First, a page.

The Archdiocesan Shrine of Our Lady of Caysasay is located in Barrio Caysasay, in the heritage town of Taal, in the province of Batangas, Philippines. It belongs to the Archdiocese of Lipa.
I was able to go to this shrine and touch the wooden statue of Our Lady of Caysasay. See a related post: Taal, Batangas, Philippines: OUR LADY OF CAYSASAY– The “Queen of the Archdiocese of Lipa”
The altar of the Archdiocesan Shrine of Our Lady of Caysasay
Look up … and this is what you see
For religious tourists, do not miss this shrine and the experience of touching the miraculous statue.
Here are 12 facts about the Archdiocesan Shrine of Our Lady of Caysasay:
- It is a chapel made of coral stone, built in 1639 by Fr. Alonso Rodriguez (minister of Taal). It was completed in 1640 and dedicated to Our Lady of Caysasay, to serve as a perpetual shrine.
- Bricks and wood were also used to build this parish church.
- The shrine is 50 meters (160 feet) long and 10 meters (33 feet) wide.
- Behind the main altar lies the sacristy and a stairwell that leads to the room of the Virgin, where devotees could venerate.
The stairwell leading to the sacristy (accessed by turning right from the altar) where you can touch the miraculous statue of Our Lady of Caysasay
5. The church was first built around 1611 by the Chinese. It was constructed using light materials and was located near the river where the miraculous wooden image of Our Lady of Caysasay was found. An arch made of coral stone with a bass relief of Our Lady of Caysasay was built later on. On February 24, 1620, the Augustinians issued an order to construct a church in Caysasay, as a visita1 of Taal. It has been verified through serious investigation that the Most Holy Virgin appeared there. This Marian apparition was given the title Nuestra Señora de la Misericordia.
6. The roof of the church was partly destroyed in 1754 by the boulders and ashes from Taal Volcano but was quickly repaired.
7. During the earthquake of December 24, 1852, the walls of the church cracked and the towers fell. Fr. Celestino Mayordomo improvised a large makeshift shelter at the town plaza where the image of the Virgin of Caysasay was enshrined temporarily. Fr. Mayordomo also started the reconstruction work, which was completed in 1856. The twin towers rose again, the interior was newly painted, and the stone fence was completed. Once more, the image was solemnly enthroned in her home.
8. The sanctuary was damaged anew by tremors in 1867. Fr. Marcos Anton repaired the minor damages, installed a new altar and a presbytery floor, and constructed an iron balustrade around it. The interior was decorated under the direction of Italian decorator Cesar Alberoni.
9. In 1880, Fr. Agapito Aparicio installed an organ bought from the famous organist Don Doroteo Otorelin of Palencia, Spain.
10. Fortunately, the earthquake of 1880 did not cause serious damage to the sanctuary.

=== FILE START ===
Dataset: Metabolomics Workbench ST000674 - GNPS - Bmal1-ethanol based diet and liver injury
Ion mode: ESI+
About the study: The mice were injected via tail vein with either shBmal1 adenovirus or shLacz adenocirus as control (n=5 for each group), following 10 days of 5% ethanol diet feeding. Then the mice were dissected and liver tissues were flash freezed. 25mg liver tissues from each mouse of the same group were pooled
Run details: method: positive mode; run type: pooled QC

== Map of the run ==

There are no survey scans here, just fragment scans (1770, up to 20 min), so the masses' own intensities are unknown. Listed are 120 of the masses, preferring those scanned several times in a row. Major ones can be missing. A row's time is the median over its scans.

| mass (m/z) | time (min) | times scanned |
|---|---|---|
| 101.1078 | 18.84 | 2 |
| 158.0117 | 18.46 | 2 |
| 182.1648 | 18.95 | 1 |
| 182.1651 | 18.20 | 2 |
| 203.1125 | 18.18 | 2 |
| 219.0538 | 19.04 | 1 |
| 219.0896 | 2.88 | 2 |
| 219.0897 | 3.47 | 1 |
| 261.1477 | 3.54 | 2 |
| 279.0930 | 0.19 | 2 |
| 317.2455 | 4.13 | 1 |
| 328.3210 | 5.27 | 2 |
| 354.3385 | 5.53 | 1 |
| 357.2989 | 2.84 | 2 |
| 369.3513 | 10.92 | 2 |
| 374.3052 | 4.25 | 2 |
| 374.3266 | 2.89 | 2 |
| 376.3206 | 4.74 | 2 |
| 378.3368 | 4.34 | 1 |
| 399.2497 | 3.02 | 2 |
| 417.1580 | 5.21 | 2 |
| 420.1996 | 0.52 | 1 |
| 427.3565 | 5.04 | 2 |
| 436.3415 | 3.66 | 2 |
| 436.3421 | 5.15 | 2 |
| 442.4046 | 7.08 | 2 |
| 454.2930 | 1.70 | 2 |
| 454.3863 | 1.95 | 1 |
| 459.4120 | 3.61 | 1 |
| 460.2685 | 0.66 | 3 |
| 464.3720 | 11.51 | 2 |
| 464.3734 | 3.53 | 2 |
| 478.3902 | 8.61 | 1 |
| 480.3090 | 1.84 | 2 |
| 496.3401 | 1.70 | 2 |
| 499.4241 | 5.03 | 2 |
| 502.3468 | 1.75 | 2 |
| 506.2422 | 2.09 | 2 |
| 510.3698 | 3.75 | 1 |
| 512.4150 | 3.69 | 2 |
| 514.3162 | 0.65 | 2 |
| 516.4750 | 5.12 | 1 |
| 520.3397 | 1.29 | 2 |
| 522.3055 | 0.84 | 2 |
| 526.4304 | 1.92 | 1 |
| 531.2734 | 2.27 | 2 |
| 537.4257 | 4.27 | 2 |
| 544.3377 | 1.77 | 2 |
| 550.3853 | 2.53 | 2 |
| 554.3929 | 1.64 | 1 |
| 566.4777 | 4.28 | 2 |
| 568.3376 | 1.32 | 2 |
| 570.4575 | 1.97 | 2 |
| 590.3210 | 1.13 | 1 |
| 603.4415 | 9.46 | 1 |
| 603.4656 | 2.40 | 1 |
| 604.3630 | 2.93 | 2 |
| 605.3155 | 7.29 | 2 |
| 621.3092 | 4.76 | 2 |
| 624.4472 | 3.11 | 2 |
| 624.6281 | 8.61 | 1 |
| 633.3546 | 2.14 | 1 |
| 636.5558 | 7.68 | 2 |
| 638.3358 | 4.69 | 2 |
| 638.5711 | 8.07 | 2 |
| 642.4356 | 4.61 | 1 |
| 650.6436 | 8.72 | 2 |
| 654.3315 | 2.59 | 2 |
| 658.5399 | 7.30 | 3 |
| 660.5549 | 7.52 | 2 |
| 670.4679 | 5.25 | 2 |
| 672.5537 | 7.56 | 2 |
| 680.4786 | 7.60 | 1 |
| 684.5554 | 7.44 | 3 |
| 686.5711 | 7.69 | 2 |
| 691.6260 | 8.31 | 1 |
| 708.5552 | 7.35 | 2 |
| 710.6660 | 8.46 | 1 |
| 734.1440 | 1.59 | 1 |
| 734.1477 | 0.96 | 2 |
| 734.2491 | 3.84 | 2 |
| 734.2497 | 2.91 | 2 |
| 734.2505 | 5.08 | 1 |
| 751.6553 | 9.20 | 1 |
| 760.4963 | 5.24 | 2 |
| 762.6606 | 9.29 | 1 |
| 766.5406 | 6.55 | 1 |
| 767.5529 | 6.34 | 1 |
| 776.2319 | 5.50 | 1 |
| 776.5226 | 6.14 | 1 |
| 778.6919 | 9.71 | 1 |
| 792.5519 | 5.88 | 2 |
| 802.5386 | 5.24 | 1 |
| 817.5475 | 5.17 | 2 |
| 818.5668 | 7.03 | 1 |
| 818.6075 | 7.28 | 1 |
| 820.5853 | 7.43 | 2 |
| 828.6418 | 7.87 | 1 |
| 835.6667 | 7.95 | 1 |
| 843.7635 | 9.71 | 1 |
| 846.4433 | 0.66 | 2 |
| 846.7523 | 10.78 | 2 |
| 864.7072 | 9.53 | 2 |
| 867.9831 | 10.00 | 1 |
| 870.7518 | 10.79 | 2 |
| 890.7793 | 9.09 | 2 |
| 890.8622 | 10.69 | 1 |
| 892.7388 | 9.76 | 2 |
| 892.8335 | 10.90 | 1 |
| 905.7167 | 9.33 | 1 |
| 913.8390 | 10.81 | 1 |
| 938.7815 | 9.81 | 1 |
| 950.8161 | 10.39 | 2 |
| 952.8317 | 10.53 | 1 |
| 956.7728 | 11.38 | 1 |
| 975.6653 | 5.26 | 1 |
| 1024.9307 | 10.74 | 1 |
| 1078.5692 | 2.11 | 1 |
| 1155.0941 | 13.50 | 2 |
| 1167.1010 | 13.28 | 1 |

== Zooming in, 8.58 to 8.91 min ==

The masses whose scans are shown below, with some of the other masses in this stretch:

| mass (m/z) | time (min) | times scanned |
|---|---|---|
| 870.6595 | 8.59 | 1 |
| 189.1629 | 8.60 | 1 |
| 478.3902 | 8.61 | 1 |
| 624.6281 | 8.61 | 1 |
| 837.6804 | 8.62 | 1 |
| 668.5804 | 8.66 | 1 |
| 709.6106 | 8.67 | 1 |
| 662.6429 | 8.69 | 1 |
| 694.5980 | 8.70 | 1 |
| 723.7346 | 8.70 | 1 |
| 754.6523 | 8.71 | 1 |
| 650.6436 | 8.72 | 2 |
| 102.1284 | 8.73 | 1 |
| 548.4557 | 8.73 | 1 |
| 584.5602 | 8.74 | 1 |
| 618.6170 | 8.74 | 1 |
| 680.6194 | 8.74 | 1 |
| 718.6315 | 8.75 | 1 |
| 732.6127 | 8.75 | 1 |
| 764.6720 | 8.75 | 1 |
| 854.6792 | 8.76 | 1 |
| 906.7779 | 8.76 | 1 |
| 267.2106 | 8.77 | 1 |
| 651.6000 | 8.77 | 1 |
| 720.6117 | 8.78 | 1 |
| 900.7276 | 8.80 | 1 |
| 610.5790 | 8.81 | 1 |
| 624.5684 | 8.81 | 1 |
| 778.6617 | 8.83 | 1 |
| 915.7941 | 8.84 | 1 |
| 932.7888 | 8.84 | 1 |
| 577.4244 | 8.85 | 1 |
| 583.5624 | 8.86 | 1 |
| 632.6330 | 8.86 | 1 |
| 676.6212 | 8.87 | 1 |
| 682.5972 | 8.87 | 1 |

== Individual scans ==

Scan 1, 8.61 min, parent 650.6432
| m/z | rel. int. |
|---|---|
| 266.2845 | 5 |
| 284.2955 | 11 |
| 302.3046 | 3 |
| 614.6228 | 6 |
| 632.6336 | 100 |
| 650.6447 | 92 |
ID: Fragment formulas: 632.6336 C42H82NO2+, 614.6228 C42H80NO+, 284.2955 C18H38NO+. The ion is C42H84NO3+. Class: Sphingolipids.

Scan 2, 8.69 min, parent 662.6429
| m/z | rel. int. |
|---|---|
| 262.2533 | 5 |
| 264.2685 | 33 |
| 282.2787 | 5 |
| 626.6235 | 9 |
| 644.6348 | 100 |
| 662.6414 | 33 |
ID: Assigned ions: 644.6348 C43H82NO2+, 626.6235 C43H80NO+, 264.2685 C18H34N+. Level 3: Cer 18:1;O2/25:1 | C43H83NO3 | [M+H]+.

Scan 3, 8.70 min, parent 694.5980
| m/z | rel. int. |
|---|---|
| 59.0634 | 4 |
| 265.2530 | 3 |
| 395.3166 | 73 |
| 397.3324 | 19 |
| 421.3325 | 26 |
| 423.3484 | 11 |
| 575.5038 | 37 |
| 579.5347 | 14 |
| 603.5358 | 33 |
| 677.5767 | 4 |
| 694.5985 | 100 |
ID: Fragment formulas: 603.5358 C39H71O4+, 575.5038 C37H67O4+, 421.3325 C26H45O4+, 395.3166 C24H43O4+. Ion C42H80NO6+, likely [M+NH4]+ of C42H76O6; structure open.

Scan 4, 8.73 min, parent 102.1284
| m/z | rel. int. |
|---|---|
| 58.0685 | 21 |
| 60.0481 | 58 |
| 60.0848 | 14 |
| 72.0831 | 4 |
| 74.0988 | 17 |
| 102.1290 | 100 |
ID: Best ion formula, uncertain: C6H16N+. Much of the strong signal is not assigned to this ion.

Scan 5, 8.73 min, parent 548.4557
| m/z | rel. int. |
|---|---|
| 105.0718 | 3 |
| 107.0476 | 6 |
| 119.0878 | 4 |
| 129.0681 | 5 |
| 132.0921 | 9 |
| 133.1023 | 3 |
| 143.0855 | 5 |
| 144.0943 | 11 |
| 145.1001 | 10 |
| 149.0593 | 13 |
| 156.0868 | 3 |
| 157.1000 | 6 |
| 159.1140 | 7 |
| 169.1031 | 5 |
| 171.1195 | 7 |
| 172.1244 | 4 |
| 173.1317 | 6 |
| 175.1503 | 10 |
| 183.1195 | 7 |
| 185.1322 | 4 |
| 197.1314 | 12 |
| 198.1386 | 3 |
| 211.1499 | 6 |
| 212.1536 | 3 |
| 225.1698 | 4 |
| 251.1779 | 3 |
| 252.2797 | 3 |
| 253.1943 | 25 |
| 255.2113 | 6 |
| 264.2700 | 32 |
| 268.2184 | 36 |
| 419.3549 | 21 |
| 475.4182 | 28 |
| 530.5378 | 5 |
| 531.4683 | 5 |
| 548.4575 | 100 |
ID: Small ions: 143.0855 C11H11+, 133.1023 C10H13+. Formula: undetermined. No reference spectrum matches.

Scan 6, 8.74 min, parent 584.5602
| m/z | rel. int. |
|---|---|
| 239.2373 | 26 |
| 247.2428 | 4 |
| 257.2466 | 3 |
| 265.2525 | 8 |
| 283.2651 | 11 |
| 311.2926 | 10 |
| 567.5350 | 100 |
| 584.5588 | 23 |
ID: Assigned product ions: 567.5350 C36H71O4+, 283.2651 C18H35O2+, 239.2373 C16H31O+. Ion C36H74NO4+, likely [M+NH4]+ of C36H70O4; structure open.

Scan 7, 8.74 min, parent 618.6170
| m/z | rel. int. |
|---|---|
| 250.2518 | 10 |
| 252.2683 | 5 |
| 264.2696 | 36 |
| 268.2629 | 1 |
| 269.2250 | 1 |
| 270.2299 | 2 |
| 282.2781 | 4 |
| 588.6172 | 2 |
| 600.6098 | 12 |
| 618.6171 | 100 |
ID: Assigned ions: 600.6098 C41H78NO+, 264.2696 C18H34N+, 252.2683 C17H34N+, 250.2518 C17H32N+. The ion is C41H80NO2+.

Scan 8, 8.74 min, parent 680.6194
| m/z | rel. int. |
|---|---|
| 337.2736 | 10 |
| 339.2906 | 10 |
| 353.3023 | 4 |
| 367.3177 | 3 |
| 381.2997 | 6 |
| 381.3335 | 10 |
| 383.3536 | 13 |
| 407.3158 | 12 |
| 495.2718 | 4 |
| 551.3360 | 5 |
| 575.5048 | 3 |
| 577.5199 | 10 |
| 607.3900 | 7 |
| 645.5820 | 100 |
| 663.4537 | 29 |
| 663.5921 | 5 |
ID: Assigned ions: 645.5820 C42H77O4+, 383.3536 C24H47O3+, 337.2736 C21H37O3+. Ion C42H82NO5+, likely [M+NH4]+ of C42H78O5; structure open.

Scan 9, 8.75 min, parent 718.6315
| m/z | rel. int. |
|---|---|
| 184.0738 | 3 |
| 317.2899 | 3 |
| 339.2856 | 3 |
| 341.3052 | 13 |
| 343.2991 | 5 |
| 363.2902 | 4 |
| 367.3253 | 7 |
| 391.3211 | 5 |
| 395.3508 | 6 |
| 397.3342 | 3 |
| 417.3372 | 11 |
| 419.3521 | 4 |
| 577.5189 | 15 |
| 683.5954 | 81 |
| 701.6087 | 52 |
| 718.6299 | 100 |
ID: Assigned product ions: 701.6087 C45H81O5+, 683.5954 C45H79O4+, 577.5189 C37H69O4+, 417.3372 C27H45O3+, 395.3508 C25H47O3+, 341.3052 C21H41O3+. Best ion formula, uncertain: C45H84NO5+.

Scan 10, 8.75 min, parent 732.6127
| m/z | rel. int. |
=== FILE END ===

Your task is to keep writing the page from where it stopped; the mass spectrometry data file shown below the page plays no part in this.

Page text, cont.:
11. Other renovations followed: a coat of stucco2 cement was applied to the front wall and to the towers; and, the stone and brick wall was scraped clean to reveal its original color.
12. The Miraculous Well of Sta. Lucia3 can be accessed via the San Lorenzo Ruiz Steps4 from this shrine.
You go up these steps (San Lorenzo Ruiz Steps) from the shrine, go up that cemented elevation to the right, to reach the pathway leading to the Miraculous Well of Sta. Lucia.
Just follow the pathway which leads to the Miraculous Well of Sta. Lucia
Most of the information was obtained from the Wikipedia page “Archdiocesan Shrine of Our Lady of Caysasay”5 and some information was given by our tour guide, Mr. Art Mojica (09165378973 and email@example.com). Contact him for an enlightening heritage tour of Taal.
I paid for my tour so this is not a sponsored post.
Did you find this post informative? I would like to hear from you. Have you ever been to this Shrine? Simply scroll to “Leave a Reply” and enter your comment in the box. Please scroll and click the “Like” tab and “Facebook” to share this post. Do not forget to follow me by clicking “Follow” on the lower right corner of your device.
– – – – – – – – – – – – – – – – – – – – – – – – – –
1A visita, or chapel of ease, is a church building other than the parish church, built within the bounds of a parish for the attendance of those who cannot reach the parish church conveniently, according to the Wikipedia page “Chapel of Ease”.6
2Stucco is a decorative coating for walls and ceilings, basically made of lime and sand. It is also used as a sculptural and artistic material in architecture, according to the Wikipedia page “Stucco”.7
3The Miraculous Well of Sta. Lucia is a spring-fed well located in Barrio Caysasay, in Taal, Batangas, where two women saw the reflection of Our Lady of Caysasay. It can be accessed by way of the San Lorenzo Ruiz Steps4 of the Archdiocesan Shrine of Our Lady of Caysasay. This information was obtained from the Wikipedia page “Archdiocesan Shrine of Our Lady of Caysasay”.5
4San Lorenzo Ruiz Steps is a stairway of 125-granite steps leading up to the center of the town of Taal. Originally, the steps were made of adobe stone, but these were later replaced with granite, or batong song-song, in the year 1850, by Fr. Celestino Matordomo. Formerly called Hagdan-hagdan, the stairway has since been renamed and is now dedicated to the memory of San Lorenzo Ruiz. An inconspicuous narrow walkway from the steps takes visitors to the well. This information was obtained from the Wikipedia page “Archdiocesan Shrine of Our Lady of Caysasay”.5
5“Archdiocesan Shrine of Our Lady of Caysasay,” accessed October 16, 2018, https://en.m.wikipedia.org/wiki/Archdiocesan_Shrine_of_Our_Lady_of_Caysasay.
6“Chapel of ease,” accessed October 16, 2018, https://en.m.wikipedia.org/wiki/Chapel_of_ease.
7“Stucco,” accessed October 16, 2018, https://en.m.wikipedia.org/wiki/Stucco.